Giorgio de Chirico’s haunting series of paintings devoted to the ancient Greek myth of Ariadne, ranking among the greatest achievements of modern art, will be shown together for the first time in an international loan exhibition that debuts at the Philadelphia Museum of Art from November 3, 2002 through January 5, 2003. Philadelphia is the only U.S. city to host the exhibition, which contains about 50 paintings along with related drawings and sculpture that examines the artist’s lifelong body of work inspired by the abandoned princess.
Organized by the Museum, Giorgio de Chirico and the Myth of Ariadne offers the unprecedented opportunity to view these striking and enigmatic works together while also linking them to a large group of paintings from later in the artist’s career, allowing visitors to follow the symbolism and the autobiographical significance of the theme that haunted de Chirico throughout his lifetime.
"The Soothsayer’s Recompense, a masterpiece by de Chirico which is owned by the Museum and represents a reclining Ariadne in the form of an antique sculpture set within a silent city square, inspired us to reunite these eight poetic canvases that he painted shortly before World War I," said Anne d’Harnoncourt, Director and Chief Executive Officer of the Philadelphia Museum of Art. "The mystery and melancholy found in these astonishing early works resonated throughout de Chirico’s long career, and this exhibition places this monumental and highly personal series within the broader context of the artist’s achievement."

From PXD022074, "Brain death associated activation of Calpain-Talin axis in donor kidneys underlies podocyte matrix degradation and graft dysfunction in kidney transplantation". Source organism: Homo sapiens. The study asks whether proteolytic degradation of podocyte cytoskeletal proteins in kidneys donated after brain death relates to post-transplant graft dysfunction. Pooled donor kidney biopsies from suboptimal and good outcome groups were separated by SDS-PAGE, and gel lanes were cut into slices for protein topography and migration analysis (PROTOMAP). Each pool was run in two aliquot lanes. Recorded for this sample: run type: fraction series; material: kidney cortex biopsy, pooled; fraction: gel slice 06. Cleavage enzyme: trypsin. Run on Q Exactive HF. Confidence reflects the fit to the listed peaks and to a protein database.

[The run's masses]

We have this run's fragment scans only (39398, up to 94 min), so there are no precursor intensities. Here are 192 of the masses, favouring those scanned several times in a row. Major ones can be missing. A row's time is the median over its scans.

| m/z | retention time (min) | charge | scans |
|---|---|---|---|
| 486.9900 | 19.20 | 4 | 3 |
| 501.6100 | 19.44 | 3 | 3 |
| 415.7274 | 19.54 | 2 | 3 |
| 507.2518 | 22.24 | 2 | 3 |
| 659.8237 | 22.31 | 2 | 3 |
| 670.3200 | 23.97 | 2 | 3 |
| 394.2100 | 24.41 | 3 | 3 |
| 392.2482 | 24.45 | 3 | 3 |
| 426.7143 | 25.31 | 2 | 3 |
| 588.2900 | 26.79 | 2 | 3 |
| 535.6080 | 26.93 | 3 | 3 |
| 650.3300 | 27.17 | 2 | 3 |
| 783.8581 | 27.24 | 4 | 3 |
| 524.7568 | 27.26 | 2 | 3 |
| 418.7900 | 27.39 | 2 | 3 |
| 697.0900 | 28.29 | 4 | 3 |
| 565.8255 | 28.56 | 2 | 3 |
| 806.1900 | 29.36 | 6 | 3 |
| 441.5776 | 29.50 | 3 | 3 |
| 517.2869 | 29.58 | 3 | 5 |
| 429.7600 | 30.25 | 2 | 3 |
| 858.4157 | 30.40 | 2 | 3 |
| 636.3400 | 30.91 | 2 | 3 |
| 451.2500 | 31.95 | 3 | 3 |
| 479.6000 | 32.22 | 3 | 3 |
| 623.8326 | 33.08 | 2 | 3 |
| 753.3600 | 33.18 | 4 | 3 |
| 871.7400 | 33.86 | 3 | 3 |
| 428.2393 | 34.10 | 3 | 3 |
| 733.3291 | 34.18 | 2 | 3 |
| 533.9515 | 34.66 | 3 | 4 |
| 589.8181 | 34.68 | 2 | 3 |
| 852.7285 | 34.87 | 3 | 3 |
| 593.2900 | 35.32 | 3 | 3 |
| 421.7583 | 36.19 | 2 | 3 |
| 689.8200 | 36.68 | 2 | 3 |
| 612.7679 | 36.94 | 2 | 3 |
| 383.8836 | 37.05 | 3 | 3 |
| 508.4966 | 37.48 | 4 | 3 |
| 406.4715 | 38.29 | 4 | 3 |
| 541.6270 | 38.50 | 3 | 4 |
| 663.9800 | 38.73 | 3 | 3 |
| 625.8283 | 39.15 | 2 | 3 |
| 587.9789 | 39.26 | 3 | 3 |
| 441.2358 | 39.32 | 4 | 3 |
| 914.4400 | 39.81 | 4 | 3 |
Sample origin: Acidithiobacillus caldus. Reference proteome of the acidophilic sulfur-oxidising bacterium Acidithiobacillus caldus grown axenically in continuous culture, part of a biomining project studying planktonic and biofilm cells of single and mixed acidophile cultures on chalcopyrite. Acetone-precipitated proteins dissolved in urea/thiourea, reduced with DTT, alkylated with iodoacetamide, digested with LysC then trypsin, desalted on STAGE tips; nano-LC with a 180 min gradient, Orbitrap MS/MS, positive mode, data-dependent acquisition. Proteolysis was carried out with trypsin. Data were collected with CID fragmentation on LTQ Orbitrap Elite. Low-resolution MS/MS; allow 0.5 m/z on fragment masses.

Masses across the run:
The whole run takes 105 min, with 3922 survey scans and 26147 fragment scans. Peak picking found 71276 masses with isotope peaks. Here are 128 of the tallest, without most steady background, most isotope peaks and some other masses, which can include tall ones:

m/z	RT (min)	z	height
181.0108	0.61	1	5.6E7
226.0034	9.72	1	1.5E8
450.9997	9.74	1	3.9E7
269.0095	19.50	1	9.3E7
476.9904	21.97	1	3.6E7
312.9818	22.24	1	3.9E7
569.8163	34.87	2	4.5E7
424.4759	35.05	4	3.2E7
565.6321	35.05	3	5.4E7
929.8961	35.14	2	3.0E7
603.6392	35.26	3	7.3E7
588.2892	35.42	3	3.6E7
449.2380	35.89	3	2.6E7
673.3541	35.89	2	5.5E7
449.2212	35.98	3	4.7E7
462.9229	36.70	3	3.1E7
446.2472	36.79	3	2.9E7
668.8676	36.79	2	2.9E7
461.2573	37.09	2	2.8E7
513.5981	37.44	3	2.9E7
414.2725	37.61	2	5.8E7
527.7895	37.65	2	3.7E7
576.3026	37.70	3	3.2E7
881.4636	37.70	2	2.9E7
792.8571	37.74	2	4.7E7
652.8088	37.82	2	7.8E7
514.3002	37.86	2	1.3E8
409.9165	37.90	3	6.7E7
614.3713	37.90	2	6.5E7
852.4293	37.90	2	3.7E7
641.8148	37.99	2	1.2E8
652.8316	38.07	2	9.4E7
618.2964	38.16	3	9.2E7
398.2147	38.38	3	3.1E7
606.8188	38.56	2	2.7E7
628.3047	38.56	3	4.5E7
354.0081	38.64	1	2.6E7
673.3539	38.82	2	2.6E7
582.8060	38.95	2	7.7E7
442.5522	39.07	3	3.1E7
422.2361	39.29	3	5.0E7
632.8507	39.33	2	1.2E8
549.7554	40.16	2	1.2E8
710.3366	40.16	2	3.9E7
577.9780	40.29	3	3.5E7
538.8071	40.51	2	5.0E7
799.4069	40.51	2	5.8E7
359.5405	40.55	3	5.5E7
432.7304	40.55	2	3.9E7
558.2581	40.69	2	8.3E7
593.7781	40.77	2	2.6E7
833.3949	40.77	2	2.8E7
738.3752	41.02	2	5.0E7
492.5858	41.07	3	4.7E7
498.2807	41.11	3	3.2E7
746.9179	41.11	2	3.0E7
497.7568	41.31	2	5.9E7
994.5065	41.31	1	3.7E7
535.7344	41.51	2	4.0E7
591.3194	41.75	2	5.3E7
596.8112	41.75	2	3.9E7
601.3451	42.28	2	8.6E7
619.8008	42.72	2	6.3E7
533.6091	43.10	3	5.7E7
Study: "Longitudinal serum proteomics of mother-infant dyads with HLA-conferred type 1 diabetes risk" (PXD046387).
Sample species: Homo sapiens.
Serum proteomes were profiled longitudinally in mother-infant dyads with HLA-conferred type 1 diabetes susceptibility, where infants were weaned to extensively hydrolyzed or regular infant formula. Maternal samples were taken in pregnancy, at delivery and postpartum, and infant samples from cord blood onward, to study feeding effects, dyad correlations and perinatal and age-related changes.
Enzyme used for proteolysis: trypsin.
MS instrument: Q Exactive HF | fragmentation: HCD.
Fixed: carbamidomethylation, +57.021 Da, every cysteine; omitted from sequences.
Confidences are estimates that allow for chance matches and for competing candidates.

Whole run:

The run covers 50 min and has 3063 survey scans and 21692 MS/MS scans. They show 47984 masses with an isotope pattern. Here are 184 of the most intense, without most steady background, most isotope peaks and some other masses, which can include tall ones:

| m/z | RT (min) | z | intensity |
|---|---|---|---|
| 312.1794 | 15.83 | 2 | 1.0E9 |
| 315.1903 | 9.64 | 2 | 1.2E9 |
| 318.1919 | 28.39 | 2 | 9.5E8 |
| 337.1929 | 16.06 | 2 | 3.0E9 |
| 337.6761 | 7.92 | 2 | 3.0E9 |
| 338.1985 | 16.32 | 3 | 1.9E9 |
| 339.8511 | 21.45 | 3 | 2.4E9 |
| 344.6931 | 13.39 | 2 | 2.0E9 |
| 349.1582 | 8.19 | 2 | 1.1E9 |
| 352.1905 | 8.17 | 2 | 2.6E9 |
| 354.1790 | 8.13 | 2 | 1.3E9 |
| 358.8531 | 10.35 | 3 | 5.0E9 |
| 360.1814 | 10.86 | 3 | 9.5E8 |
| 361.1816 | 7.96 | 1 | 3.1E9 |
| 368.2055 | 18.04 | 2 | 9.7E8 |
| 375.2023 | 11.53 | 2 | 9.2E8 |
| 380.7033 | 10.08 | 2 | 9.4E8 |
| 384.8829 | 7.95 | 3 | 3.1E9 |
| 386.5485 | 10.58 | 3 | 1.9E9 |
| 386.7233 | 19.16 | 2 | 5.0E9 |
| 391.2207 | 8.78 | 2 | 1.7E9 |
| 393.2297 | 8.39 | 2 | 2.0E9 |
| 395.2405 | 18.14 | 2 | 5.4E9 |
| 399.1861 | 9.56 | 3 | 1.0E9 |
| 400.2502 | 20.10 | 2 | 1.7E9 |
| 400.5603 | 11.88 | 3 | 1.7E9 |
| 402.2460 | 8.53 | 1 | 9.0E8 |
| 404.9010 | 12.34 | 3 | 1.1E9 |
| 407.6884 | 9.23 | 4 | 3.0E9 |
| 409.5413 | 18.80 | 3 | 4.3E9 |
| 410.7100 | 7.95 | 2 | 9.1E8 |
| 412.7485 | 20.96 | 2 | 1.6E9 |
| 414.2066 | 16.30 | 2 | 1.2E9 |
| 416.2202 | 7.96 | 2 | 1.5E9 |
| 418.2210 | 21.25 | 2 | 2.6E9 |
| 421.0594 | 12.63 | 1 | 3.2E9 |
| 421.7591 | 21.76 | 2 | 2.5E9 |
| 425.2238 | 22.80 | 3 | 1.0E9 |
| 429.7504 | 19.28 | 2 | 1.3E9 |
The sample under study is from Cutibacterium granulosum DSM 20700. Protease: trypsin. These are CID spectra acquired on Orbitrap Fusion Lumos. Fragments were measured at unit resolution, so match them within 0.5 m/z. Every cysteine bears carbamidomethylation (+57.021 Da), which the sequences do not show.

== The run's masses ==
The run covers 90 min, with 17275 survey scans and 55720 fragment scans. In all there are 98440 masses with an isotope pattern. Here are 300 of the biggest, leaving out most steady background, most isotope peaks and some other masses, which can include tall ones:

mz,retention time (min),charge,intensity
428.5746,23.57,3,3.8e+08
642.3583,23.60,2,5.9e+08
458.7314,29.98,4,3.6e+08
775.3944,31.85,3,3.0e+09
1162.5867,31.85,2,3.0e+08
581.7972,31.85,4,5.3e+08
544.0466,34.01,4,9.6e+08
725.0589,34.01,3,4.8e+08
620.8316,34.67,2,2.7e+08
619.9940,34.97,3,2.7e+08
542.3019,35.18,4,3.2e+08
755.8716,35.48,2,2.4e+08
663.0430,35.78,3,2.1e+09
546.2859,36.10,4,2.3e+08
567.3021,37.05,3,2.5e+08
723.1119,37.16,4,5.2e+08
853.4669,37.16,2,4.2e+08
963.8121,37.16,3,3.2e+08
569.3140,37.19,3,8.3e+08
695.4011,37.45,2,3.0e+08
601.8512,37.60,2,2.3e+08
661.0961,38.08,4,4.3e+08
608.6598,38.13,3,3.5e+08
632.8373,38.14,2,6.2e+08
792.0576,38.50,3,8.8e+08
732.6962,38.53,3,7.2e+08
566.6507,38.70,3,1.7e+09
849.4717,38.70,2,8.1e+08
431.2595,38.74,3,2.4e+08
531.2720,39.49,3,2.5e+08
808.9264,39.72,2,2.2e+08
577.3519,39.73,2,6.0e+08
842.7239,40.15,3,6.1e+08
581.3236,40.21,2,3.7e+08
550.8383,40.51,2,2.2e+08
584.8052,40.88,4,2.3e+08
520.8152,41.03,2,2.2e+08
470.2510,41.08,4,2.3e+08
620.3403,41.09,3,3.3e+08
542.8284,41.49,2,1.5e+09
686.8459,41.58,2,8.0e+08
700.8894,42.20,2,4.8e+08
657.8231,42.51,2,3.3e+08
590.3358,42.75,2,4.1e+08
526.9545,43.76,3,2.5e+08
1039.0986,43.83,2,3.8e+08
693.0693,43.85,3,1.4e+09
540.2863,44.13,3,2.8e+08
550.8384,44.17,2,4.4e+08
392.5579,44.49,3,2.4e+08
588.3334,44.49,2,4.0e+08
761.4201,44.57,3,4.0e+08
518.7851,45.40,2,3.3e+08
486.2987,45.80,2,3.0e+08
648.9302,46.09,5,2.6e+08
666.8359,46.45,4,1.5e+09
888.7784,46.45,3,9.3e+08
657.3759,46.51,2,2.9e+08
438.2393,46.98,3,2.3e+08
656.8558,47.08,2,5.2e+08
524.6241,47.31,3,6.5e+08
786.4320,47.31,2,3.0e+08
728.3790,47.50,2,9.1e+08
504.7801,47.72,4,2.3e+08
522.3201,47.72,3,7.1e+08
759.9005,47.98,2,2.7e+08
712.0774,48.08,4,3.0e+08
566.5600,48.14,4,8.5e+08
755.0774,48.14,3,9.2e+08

Born in 1888, the Greek-born Italian artist is considered one of the most innovative and controversial artists of the 20th century, and is widely recognized as the precursor of Surrealism. De Chirico exerted a profound impact on the art of his century. His dream-like paintings of deserted city squares, occupied by mysterious shadows, stopped clocks, and sleeping statues, influenced other masters of modern art like Max Ernst, Salvador Dalí, and René Magritte, who all acknowledged their debt to the Italian painter’s unique vision. The serial nature of his controversial late works, 18 of which will be in the exhibition, foreshadows tendencies that emerged among younger artists in the 1960s, like Andy Warhol, who regarded de Chirico’s late work as a powerful example for his own art practice. De Chirico’s early success in Paris and lionization by the Surrealists were followed by decades of negative criticism, brought about by his return to what he saw as the techniques of the old masters after 1919. De Chirico’s influence continues to be felt today in painting, film, music, advertising, and design.
De Chirico turned to a number of sources in ancient and modern literature to pursue his interest in the mythological heroine Ariadne, chief among them being Ovid and Friedrich Nietzsche. The daughter of King Minos of Crete, Ariadne’s story begins with a chance encounter with the Athenian prince Theseus, who was sent to kill the deadly Minotaur. According to the myth, Ariadne helped Theseus to escape the Minotaur's lair by giving him golden thread with which to find his way out of its labyrinth. Theseus promised to make Ariadne his bride, but during their journey to Athens he abandoned her on the island of Naxos, where she was rescued by the god Dionysus.